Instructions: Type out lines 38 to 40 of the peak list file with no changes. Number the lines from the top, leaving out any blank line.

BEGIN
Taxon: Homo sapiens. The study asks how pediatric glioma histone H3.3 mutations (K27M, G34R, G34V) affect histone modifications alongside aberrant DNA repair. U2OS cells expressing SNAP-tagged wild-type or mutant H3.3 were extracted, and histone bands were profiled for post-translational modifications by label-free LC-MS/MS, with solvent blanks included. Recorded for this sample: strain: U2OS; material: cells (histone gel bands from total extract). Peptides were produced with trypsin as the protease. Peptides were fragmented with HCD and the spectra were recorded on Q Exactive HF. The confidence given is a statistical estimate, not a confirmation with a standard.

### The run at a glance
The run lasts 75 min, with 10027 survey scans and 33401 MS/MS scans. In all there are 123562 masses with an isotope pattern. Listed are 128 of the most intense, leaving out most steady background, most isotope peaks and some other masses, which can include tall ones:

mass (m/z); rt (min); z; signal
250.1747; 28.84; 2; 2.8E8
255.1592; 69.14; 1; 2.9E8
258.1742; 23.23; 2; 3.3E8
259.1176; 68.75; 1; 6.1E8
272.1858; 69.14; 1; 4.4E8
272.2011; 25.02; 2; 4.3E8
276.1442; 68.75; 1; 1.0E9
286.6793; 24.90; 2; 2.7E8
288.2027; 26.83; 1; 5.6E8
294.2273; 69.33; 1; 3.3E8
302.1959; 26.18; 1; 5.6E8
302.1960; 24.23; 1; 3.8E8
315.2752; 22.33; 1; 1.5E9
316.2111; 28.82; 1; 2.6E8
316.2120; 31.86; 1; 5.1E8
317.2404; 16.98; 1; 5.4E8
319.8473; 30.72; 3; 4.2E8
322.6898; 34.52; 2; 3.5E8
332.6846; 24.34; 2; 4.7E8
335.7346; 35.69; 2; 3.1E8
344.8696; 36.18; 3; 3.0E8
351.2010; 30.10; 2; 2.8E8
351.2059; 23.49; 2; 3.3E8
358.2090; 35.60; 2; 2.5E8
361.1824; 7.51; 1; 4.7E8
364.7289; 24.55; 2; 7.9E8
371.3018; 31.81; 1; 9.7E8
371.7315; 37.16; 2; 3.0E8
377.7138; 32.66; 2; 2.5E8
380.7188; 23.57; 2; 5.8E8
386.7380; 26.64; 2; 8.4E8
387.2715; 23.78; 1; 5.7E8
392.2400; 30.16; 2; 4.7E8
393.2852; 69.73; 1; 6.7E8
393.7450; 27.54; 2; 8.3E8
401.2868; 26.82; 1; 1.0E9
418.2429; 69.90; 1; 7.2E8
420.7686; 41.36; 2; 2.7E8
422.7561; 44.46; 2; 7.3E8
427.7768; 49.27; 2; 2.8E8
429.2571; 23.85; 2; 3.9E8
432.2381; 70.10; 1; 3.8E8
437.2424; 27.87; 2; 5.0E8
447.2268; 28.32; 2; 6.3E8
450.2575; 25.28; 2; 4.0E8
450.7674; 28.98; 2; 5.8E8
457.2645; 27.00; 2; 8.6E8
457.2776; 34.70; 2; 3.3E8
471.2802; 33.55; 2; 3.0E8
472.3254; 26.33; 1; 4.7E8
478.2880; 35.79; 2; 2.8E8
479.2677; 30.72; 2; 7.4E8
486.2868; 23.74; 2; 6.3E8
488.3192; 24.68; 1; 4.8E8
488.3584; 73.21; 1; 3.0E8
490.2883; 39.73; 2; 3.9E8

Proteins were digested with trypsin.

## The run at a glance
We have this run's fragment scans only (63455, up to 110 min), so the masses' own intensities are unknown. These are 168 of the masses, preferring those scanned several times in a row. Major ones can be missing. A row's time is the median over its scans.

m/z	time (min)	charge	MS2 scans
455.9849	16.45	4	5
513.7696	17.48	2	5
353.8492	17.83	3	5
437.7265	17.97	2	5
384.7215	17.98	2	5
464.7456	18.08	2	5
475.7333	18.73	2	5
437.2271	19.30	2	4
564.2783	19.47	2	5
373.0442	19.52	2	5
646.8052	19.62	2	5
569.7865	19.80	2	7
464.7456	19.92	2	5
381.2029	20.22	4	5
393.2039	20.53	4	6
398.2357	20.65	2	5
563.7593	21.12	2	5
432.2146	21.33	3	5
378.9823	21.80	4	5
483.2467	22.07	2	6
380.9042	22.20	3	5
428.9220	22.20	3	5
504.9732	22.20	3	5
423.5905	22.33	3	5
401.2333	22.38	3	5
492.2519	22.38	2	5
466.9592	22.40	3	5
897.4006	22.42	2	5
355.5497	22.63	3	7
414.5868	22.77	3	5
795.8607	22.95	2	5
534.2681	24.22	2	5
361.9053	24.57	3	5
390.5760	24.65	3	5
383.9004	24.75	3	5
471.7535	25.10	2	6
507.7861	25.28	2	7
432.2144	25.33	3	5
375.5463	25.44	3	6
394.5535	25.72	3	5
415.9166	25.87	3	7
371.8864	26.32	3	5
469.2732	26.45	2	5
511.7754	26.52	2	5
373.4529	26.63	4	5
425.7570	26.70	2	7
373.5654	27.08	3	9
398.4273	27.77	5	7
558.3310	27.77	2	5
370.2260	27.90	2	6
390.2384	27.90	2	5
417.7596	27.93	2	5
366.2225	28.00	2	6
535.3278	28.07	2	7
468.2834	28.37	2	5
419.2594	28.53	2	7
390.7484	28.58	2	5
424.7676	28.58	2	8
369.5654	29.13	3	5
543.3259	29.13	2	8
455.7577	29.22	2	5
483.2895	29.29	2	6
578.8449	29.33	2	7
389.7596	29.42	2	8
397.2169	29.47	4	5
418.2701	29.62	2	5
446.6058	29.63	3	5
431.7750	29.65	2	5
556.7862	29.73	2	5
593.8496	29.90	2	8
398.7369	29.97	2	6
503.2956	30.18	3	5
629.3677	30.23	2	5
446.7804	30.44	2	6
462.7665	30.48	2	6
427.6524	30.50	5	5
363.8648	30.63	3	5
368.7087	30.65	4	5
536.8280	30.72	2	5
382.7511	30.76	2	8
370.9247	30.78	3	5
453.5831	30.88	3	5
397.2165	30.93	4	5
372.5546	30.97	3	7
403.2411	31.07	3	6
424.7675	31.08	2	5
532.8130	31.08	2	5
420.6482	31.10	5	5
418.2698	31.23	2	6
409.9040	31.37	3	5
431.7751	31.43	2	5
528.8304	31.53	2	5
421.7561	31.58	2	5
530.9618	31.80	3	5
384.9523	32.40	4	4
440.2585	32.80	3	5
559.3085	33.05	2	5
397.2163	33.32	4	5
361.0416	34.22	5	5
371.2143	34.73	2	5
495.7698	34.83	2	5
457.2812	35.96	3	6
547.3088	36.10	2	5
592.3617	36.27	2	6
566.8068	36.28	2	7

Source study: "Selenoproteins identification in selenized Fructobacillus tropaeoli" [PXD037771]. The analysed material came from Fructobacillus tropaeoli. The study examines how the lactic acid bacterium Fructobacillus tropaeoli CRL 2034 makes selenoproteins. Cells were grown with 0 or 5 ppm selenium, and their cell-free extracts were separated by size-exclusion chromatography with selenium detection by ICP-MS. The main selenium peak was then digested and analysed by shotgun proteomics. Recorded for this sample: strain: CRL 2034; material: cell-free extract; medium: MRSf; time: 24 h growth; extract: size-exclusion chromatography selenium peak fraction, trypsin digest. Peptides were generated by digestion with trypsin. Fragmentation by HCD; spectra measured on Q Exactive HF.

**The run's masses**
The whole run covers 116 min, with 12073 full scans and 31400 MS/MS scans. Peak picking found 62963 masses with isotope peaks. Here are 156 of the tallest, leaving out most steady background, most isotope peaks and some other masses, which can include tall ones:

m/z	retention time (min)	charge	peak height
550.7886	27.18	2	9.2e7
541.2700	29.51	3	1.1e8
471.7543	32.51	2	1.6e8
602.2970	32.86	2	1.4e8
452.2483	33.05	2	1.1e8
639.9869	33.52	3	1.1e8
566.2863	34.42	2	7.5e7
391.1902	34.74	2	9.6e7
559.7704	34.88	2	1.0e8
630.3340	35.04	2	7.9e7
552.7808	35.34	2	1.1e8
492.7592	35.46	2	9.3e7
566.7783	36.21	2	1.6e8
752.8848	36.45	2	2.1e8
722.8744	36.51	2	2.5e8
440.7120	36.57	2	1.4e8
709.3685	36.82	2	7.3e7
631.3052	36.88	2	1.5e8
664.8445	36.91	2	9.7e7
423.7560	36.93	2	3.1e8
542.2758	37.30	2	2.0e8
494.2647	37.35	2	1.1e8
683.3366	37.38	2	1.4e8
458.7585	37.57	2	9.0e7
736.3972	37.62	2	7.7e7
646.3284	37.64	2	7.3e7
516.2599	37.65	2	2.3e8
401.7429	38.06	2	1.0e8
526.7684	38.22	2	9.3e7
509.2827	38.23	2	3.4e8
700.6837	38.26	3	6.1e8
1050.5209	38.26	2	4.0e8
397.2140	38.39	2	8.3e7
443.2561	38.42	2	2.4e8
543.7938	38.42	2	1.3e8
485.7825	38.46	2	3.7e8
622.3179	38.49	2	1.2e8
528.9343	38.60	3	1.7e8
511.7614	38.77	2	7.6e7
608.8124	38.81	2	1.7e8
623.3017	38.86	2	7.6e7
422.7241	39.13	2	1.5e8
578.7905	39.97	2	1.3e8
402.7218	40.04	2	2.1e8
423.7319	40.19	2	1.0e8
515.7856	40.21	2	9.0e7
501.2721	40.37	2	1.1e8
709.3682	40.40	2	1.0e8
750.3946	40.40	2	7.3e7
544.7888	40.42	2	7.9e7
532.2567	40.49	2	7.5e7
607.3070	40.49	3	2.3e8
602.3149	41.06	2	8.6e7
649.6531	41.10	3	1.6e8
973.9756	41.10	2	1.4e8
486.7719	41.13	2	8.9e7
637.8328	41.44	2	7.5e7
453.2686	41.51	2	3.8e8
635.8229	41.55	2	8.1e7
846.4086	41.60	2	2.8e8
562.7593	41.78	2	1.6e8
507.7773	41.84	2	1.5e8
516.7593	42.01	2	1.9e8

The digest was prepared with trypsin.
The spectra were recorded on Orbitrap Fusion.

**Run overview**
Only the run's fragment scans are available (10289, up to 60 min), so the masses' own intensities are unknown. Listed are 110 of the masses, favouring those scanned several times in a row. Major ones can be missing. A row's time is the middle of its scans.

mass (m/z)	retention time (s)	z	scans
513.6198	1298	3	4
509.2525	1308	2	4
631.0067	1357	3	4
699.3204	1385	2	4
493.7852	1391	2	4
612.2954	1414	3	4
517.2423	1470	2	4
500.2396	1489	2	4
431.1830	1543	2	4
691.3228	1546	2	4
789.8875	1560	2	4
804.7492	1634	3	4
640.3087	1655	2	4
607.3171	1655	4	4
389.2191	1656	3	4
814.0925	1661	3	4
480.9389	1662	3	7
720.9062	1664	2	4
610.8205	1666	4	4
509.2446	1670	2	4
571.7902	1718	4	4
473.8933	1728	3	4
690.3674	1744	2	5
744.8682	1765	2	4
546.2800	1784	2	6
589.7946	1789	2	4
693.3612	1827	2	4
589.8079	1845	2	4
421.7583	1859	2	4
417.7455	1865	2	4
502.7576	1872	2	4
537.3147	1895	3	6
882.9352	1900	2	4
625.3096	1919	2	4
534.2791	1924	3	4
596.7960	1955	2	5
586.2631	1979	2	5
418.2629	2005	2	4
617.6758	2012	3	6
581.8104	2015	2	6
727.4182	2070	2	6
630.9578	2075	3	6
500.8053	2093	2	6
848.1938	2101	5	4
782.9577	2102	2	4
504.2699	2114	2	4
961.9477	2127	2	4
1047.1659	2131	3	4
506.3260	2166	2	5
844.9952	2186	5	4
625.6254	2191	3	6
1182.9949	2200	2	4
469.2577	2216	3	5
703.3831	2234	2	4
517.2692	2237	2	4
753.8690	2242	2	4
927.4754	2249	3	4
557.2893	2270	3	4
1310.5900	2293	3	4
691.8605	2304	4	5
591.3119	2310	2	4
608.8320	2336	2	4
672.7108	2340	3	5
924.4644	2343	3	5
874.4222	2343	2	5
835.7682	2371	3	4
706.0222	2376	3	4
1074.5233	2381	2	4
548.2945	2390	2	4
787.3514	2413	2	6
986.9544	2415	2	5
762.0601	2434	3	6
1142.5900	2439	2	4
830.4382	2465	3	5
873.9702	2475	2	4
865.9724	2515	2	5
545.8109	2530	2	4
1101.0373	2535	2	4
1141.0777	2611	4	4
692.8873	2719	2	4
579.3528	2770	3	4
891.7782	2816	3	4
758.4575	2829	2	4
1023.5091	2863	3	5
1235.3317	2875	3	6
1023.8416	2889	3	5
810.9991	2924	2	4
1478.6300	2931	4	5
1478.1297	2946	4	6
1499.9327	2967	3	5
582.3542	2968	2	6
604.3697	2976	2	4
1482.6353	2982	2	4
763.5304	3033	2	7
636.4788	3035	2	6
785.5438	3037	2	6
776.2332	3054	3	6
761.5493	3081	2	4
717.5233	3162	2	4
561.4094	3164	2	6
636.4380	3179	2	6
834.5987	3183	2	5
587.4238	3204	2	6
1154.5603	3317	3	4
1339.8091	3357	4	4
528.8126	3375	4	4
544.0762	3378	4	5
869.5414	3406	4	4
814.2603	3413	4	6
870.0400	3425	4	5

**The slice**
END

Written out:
393.2852; 69.73; 1; 6.7E8
393.7450; 27.54; 2; 8.3E8
401.2868; 26.82; 1; 1.0E9